Why Your Idiosyncrasies Help You Create the Best Novels

April 13, 2017

The sign on the building reads: Libros Inc. (fictional—any name or other resemblance to an actual company is unintentional and I’m really sorry.) A tall building, it’s the working home to five thousand of the brightest literary minds. At eight o’clock sharp, they each arrive wearing their navy slacks and blue oxford shirts. Those daring enough to have bodies that run a little cooler than others often have a navy cardigan as well. With simple, basic hairstyles and a company policy against anything other than a wedding ring for ornamentation, it’s a rather bland scene as they pull into their respective parking spaces, a startling number of them driving the same cars.

Yes, it does feel like the Stepford Writers, doesn’t it?

Once inside, they file away to their respective offices—glorified cubicles with doors and walls that don’t quite reach the floor or ceiling. If it sounds rather like a public restroom stall, you’ve pictured it perfectly. And, if they churn out similar content to the public restroom equivalent, it isn’t a wonder, is it?

Why Your Idiosyncrasies Help You Create the Best Novels

Let’s face it. Uniformity works in limited situations.

I get why the military has to have uniforms, codes, rules. And yes, I get why it works for schools. I went to those schools that required some of the most hideous uniforms on the planet. Double layers of double knit polyester in the Mojave Desert? Yeah. Because someone thought THAT was smart.

But if all books were churned out in an environment that slowly repressed any kind of individualism, they’d all be the same. You want to complain about the “formulaic novel”? Well, this place encourages that!

You know, not all the employees started this way. Joelle over there used to wear the cutest cardigans—all bright colors with cute birds embroidered on them. She wore hand-knitted berets. With her pudgy face, her sparkling eyes, and the whimsical pink lipstick, you’d swear she wrote cozy mysteries. Nope, she once was the world’s scariest horror writer. Now her slashers slash at precisely the 25% mark as they should. Down to the word. She’ll cut a hundred extraneous words to ensure it. Her navy sweaters are as plain as can be and the pink lipstick disappeared long ago.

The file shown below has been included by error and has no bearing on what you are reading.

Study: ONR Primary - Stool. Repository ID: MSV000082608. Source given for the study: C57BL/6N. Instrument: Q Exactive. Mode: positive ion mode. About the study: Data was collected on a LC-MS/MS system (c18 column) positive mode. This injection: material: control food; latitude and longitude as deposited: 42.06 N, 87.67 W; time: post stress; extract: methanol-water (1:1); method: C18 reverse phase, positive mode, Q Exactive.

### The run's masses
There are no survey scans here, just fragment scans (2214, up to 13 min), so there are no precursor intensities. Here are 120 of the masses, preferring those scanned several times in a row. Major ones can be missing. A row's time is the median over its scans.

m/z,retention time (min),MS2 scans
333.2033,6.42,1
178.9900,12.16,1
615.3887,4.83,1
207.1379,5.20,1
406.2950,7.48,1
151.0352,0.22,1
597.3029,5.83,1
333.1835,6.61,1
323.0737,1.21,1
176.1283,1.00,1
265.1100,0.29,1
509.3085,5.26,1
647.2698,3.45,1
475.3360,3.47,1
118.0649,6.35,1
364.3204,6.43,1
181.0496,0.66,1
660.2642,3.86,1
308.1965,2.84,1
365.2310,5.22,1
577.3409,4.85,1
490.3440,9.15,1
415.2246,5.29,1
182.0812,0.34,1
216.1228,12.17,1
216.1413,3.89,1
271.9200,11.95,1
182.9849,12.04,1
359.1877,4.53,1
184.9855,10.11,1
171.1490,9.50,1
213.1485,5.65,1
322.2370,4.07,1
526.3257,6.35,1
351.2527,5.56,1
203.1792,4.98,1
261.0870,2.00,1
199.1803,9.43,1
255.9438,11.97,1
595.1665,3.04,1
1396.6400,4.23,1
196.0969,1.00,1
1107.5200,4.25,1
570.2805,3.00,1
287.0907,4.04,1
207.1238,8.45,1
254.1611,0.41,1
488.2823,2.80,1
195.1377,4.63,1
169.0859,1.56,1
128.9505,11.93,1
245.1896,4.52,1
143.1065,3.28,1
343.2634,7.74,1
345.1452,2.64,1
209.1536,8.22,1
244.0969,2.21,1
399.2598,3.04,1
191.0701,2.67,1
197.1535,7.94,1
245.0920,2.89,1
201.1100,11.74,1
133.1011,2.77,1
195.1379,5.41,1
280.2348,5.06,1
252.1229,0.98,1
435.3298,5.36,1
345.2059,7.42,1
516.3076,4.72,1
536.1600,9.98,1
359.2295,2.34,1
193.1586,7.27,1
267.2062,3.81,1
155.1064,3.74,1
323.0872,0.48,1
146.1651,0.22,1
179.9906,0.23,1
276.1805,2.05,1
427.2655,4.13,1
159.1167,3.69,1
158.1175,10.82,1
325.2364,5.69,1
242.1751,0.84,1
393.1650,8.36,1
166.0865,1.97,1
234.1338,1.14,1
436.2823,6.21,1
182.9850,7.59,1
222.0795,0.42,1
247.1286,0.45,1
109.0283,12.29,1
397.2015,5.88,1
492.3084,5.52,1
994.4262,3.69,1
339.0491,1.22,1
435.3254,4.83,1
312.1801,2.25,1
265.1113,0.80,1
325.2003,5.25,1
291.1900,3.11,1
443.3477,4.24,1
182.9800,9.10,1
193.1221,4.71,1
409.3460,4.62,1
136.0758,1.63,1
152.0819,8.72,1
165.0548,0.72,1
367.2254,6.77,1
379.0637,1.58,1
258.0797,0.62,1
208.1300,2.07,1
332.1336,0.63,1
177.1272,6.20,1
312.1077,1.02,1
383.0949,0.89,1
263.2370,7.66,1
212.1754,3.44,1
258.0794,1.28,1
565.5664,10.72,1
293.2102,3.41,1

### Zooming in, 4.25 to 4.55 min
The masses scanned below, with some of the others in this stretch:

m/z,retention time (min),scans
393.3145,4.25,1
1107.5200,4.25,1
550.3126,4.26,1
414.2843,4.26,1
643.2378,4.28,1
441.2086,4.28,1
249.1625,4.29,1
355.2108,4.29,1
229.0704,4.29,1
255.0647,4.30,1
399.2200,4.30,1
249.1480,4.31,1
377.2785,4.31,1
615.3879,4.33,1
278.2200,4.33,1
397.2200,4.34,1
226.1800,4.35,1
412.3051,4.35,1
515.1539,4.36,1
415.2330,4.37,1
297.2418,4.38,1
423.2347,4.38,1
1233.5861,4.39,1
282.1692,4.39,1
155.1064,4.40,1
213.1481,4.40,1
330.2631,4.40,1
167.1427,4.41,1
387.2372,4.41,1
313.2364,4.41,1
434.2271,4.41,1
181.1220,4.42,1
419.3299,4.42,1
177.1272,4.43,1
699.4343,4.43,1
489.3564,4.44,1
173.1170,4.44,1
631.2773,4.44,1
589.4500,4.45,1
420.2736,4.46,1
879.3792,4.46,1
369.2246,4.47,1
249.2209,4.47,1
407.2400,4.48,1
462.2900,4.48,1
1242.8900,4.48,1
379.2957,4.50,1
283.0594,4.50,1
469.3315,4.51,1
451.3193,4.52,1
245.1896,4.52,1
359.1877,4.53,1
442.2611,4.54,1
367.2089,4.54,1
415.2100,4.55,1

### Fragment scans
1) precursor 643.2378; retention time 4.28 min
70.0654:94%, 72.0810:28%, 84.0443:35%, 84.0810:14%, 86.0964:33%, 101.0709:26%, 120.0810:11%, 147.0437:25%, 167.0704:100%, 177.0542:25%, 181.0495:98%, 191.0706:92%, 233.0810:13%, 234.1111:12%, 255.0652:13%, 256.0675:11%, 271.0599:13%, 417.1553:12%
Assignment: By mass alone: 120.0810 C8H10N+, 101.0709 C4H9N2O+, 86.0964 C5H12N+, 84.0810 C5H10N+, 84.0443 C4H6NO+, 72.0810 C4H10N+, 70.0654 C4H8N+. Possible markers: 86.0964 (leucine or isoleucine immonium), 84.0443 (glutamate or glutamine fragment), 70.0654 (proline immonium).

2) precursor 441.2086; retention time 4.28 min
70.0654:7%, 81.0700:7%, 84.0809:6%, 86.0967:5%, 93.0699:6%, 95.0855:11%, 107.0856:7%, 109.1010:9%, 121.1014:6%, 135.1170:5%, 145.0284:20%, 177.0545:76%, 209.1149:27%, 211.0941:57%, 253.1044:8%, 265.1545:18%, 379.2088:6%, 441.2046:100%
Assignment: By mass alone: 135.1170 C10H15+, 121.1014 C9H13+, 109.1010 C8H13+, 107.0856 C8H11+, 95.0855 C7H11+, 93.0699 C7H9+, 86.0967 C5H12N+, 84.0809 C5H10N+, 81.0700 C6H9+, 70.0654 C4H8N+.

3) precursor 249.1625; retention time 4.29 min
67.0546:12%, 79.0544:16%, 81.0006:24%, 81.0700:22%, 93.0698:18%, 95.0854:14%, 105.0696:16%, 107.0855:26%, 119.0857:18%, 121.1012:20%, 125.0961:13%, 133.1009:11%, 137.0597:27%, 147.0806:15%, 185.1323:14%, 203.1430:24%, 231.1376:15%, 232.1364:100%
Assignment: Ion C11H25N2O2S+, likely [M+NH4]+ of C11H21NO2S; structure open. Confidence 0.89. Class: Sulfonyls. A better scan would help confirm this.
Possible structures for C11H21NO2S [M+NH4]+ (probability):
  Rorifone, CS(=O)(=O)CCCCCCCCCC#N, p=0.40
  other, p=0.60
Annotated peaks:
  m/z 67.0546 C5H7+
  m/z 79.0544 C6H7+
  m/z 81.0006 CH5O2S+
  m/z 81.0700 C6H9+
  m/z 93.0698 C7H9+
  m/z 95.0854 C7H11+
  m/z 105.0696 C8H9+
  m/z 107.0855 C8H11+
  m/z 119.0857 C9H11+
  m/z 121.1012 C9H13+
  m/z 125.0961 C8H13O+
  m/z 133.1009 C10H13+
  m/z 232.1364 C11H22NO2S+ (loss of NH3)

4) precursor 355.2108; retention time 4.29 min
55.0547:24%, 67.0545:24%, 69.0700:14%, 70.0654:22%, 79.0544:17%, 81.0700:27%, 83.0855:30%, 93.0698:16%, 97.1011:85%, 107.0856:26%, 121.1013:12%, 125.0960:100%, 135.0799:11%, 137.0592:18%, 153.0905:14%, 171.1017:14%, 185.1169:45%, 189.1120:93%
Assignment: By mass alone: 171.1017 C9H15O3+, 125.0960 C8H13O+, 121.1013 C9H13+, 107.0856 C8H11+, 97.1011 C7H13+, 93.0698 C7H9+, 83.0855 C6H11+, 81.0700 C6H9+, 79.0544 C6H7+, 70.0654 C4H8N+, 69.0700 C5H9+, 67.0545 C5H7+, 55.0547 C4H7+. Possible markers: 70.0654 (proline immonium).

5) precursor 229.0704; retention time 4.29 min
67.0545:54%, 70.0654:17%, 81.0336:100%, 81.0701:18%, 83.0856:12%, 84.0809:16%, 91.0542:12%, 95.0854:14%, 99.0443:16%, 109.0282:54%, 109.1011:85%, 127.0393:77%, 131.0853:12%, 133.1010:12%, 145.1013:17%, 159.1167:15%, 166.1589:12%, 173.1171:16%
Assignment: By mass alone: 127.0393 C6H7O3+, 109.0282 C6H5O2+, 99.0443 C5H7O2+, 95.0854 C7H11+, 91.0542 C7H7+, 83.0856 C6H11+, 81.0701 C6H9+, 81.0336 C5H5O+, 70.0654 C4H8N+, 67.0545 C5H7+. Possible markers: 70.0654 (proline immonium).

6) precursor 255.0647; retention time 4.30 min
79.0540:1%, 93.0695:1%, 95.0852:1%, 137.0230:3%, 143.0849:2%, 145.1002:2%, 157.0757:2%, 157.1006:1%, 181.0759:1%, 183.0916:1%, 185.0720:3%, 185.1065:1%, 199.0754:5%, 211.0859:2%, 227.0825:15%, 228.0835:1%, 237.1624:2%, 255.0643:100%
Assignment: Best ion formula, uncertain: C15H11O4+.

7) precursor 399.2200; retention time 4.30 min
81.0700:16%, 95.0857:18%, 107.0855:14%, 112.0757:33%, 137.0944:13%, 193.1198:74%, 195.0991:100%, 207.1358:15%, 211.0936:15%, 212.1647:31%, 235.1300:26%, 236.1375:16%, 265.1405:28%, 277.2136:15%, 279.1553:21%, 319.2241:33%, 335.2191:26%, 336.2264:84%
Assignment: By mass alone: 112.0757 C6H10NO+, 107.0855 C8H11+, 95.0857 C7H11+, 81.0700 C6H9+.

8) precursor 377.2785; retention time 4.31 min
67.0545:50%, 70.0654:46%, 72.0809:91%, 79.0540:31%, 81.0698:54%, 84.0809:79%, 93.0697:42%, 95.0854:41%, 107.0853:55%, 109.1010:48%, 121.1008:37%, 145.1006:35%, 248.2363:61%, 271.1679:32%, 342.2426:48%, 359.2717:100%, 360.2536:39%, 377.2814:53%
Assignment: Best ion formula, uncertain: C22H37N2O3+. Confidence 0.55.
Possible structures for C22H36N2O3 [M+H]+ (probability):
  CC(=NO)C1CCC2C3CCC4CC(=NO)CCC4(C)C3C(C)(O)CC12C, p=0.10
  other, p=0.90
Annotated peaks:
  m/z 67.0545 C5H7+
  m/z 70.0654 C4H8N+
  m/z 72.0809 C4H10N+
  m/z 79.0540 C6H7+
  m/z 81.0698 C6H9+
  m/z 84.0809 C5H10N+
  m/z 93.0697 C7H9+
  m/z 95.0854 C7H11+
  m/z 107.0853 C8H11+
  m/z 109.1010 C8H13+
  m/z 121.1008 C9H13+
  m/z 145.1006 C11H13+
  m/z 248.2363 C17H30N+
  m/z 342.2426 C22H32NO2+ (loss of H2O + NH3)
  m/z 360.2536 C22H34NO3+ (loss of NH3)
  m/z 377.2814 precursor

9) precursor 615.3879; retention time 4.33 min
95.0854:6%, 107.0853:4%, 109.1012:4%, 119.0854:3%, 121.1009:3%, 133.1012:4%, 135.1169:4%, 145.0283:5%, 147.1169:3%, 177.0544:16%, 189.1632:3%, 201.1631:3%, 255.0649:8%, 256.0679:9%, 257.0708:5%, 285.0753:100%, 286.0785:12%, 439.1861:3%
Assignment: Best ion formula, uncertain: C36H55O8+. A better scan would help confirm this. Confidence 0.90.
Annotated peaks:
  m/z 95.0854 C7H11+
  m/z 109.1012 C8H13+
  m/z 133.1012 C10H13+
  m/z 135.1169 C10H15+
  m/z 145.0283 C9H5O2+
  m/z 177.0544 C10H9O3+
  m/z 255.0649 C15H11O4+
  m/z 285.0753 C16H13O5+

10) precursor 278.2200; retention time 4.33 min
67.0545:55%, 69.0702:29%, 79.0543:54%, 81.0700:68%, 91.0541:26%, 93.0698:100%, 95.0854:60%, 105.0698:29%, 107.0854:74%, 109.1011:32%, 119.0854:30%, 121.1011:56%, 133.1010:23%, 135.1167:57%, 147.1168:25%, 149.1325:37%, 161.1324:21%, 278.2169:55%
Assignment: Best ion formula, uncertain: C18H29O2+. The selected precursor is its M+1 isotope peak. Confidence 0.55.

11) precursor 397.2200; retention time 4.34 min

She isn’t the only one. Frank over there had tattoos and piercings when he came. They made him remove the piercings, of course, but eventually, he had his tattoos lasered off. He wrote killer humor. Now his humor is alive but not very lively.

Where am I going with all of this?

This week’s podcast episode is all about Preparing to Write. Some of us have these little writing idiosyncrasies that others might mock or ridicule.  Ignore them. Be yourself as a writer. Let those writing idiosyncrasies shine. If you can’t begin working until your pens are lined up in perfect order like April, or you have your book plotted out like Clark, or you have a title—like me, use them!

treadmill deskIf you get to the part you’ve wanted to write most and feel like stopping, stop! It isn’t weird to want to take a break then. Sure, you wanted to do it and badly. Sure, you have the coolest plans ever for it. So what?

If you can’t write without M&Ms, then buy stock in the company, and buy them by the caseload. Oh, and maybe get a treadmill desk or something. I personally want THIS ONE–>

Do you need to just sit down and write the entire book before actually sitting down and writing the book? Does your first draft need to be a combination brainstorm/outline?

So be it!

Maybe you need to plot out every detail of the entire series before you write that first line. Great. Do it.
Perhaps you need to create entire encyclopedias of your characters and series… your WORLDS. Why? Because otherwise, you’ll forget what minor character was married ad which wasn’t—not that this has ever happened to me! Do it.

Need to write standing up? Plot everything out in the car on a long car trip? Can’t write without head-banger music? Can’t write with any noise at all?

Look. The point here is that we get it.

We’re all unique. We have our little writing idiosyncrasies. Yeah, I’ll say it again.  WE ARE NOT ALONE!

We write the entire book in first-person before switching to third for draft two so we can “get into the head of the characters” better. Maybe we can only write with our shoes on—or off. Or we have to hold up for four weeks and do nothing but pound out words—or we have to get out every day for a fresh perspective.

Whatever it is, whatever makes you unique, that is also what will make your book unique.

Because if we all do exactly as someone else does, we’re going to slowly strip ourselves from our work. And then, while we won’t be exactly the same as that other person—it’s not possible, you know—we won’t be US.

And no one can write like you. No one. So why wouldn’t you embrace you and write what only you can do?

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